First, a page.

A month ago I wrote about testing out video emails, and promised to report back if my experience was good. The fact I’m writing this will tell you that it has indeed been good.
I’ve been using a service called BombBomb and not only has it been working well, but I think it’s got long-term potential. Here’s why.
To begin with, video emails are a novelty, as you’d expect. But there’s no doubt that clients have reacted positively to seeing and hearing me, even if I’m no model. I’ve sent 20-30 personal video emails in the first month, and only once did the video not get watched quickly (the recipient emailed later to apologise that she hadn’t replied straight away because the speaker wasn’t working on her PC, and she’d had to watch it on another machine later).
I thought that video emails might be a time-saver, and they probably are, but I’ve found that the real benefit is the amount of additional information I find myself getting over. I estimate that a written email where I’ve got something substantial to say takes me, on average, 5 to 10 minutes. (If you think that’s long, try timing your own: they’ll be taking longer than you think.) A video email has been typically taking 5 minutes (2-3 minutes’ length, and I usually watch it back, a discipline which might get dropped in time). However, the 2-3 minute video message will contain way more information than the written email, and it’s good information, which the recipient will appreciate. So everyone wins.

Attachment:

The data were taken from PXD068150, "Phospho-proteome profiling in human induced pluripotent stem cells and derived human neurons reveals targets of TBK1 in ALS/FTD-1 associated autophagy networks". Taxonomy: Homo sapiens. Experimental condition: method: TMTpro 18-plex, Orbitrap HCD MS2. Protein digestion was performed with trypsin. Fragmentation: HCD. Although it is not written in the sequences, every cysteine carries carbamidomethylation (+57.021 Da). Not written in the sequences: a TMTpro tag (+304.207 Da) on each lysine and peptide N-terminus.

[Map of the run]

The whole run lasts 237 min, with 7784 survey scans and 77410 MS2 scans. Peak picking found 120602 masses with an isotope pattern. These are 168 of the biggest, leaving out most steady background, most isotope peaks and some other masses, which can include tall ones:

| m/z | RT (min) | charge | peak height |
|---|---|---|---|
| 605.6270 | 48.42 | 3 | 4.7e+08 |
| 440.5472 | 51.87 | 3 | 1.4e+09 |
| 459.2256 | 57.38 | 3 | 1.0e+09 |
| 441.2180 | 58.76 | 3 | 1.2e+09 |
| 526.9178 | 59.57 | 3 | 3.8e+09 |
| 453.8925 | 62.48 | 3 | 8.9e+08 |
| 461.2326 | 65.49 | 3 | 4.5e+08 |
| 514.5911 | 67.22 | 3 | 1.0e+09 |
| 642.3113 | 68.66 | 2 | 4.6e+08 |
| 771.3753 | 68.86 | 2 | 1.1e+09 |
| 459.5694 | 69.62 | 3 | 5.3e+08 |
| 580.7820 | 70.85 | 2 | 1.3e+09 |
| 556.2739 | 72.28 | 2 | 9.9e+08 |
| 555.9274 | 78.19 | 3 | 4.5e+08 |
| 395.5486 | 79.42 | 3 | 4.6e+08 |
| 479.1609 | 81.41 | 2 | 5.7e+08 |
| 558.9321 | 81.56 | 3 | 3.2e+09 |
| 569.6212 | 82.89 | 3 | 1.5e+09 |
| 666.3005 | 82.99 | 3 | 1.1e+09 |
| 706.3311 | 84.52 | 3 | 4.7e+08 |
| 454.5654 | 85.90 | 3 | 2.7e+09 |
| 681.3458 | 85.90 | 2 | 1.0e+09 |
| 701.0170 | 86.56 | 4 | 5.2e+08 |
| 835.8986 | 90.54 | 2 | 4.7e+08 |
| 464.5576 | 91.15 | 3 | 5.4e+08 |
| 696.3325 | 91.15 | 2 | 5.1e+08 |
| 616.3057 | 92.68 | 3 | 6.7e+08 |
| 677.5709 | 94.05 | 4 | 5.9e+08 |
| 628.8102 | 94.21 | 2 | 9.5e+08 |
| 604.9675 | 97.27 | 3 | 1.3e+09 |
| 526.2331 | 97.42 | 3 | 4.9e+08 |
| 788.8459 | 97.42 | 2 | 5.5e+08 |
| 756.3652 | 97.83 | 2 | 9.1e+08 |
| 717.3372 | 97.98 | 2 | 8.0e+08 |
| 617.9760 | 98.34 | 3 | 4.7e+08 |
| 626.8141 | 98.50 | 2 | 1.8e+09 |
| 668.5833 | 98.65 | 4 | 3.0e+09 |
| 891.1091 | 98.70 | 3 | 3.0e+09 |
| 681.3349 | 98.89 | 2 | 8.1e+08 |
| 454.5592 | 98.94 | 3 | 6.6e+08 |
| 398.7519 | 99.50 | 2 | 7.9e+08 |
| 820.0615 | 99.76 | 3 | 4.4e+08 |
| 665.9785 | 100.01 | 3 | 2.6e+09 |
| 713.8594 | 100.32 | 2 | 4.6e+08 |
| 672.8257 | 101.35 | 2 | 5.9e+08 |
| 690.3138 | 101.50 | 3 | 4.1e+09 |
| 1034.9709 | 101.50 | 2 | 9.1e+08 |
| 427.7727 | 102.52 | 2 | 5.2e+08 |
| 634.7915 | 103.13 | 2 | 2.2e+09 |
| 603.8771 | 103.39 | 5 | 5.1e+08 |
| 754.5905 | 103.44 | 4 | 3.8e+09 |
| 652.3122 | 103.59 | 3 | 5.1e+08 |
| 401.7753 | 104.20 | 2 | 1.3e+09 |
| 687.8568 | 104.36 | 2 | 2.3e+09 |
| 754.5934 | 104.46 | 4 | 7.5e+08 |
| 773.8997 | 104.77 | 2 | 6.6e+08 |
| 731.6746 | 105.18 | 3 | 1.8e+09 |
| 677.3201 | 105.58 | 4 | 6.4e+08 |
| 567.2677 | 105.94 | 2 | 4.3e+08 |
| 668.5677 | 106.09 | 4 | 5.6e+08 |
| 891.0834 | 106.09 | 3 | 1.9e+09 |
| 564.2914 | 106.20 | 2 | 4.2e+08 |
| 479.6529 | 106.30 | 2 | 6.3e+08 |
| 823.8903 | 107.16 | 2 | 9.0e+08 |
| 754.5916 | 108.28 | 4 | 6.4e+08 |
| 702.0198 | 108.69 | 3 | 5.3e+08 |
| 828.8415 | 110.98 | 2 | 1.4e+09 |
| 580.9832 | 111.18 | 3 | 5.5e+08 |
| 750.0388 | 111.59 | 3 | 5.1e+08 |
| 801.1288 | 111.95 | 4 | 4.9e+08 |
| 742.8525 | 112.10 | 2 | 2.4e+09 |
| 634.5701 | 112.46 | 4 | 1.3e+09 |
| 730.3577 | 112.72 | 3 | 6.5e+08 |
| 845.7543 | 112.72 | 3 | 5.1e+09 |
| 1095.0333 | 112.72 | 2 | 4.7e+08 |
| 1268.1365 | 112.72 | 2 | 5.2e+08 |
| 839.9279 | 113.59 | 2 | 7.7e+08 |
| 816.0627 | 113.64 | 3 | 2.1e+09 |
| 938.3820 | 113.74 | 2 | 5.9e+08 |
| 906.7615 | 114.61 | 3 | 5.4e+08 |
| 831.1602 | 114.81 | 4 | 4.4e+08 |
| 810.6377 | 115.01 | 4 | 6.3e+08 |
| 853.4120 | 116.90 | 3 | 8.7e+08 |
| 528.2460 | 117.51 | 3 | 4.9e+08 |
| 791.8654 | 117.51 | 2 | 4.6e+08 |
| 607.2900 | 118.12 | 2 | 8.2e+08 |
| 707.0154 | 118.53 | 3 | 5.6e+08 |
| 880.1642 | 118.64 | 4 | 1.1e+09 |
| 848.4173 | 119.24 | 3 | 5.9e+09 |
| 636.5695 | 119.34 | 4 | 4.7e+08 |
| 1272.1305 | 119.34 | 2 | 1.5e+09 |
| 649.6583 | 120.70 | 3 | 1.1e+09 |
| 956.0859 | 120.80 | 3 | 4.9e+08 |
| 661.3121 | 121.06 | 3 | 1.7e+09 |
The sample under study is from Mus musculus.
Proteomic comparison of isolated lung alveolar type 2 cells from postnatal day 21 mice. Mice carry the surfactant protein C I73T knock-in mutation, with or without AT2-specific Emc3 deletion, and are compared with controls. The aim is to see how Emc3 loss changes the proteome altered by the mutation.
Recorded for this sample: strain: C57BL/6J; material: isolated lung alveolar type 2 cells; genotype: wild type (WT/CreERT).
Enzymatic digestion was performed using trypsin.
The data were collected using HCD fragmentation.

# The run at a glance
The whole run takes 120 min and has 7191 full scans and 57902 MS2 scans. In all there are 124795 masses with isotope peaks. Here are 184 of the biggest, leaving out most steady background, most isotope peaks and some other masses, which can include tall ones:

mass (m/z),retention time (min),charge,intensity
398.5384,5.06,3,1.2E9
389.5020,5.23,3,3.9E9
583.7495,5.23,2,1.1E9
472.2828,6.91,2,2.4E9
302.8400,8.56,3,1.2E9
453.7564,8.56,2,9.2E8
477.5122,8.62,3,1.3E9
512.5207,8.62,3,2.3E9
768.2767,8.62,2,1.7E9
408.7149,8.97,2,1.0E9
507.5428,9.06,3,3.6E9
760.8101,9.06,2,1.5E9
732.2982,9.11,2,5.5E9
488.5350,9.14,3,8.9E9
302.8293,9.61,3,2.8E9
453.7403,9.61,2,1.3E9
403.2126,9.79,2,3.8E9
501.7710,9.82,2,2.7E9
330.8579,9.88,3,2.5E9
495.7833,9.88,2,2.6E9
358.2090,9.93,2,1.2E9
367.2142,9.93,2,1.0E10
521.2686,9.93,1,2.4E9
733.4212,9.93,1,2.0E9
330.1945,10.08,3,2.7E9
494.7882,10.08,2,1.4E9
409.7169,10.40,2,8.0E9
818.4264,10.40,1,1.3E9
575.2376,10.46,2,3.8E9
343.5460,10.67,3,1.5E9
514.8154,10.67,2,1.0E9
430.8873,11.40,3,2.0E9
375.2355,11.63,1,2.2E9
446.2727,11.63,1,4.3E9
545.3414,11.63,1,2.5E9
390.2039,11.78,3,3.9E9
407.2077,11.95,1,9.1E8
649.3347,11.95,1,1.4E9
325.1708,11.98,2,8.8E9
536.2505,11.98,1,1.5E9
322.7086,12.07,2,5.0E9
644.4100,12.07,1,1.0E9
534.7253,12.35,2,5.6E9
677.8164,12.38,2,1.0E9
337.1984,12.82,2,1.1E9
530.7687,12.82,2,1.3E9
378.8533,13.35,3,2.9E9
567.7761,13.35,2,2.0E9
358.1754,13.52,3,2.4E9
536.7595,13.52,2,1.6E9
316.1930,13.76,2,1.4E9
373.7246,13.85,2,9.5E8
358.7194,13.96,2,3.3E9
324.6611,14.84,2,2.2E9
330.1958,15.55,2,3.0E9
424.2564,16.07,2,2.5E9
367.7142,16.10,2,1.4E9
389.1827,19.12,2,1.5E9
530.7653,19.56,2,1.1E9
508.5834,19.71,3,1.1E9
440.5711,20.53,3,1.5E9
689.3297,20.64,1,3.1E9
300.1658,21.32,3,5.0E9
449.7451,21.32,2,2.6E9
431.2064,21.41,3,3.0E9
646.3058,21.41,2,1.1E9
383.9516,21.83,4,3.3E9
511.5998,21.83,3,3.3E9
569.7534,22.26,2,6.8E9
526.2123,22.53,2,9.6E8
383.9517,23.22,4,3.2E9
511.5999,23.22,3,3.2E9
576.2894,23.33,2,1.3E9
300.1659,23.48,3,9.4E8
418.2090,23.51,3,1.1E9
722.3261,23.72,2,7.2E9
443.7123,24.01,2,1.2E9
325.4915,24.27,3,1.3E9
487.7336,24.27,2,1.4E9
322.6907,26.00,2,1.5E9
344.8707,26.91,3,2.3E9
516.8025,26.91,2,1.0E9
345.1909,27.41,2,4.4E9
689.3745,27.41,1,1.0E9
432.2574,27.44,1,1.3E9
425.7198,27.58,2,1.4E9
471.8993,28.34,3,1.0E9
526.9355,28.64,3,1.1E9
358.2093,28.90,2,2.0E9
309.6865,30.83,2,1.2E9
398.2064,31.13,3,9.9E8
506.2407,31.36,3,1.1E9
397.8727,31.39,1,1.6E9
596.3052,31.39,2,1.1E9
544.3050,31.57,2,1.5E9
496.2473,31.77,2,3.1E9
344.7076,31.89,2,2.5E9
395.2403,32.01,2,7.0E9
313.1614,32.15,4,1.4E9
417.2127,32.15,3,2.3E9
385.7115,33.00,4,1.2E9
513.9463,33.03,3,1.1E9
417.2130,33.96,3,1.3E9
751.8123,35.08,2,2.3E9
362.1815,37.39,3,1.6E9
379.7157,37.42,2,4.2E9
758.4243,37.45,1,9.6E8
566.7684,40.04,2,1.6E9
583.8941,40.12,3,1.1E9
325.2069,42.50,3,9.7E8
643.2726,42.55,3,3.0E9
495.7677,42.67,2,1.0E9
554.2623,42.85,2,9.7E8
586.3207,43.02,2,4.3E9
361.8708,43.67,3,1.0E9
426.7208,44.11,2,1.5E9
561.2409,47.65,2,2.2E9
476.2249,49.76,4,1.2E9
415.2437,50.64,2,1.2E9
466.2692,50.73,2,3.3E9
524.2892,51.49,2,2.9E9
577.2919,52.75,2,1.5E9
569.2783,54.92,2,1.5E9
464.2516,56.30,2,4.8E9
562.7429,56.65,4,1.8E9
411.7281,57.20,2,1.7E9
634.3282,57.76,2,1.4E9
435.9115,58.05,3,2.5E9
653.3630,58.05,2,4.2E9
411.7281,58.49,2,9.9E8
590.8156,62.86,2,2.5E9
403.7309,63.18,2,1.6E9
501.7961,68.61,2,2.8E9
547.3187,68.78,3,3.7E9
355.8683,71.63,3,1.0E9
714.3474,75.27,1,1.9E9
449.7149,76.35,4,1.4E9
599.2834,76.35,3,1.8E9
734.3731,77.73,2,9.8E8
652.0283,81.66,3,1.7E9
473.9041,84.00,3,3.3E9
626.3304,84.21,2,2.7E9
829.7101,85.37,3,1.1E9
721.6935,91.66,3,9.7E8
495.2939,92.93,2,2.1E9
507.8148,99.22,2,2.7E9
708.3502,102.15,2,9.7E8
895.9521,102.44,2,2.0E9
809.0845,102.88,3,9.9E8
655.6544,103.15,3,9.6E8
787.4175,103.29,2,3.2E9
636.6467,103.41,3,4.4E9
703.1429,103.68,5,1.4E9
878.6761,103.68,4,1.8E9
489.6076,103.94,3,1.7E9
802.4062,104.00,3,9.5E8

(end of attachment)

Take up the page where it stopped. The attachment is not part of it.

So far I’ve only touched on the capabilities of video emailing. For example, the service is not just for personal, direct emails. You can set up videos which could be selected and sent to anyone you’d like to have a standard response. This might be ideal for support services. You can send the same video email to many people, making it interesting for sales. Recipients can be given the option to reply by video, even if they’re not users, although that’s something I haven’t tried yet. There’s good tracking information on who’s watched the videos, and integration with sales CRMs.
In terms of hints and tips, I have abandoned my PC’s built-in camera and microphone, although that’s a perfectly serviceable option, and moved to having an old video camera set up by my desk, and a clip-on microphone which I happened to have knocking around. I think the improvement in picture and sound is worth it, even if it’s a bit more effort.
I’ve realised that video is not an appropriate form of communication if you’re giving somebody a list of items they’ll need to refer to, as they’d only have to write them down – so be careful not to use it thoughtlessly. In that sense, it falls between emailing and telephoning them. Email has the advantage that you don’t interrupt the recipient, and it doesn’t take several attempts to reach them; however, it doesn’t have any personality and is not efficient for discussions. Video emails get through easily too, and offer the more personal relationship of a phone call. The idea is definitely worth trying out.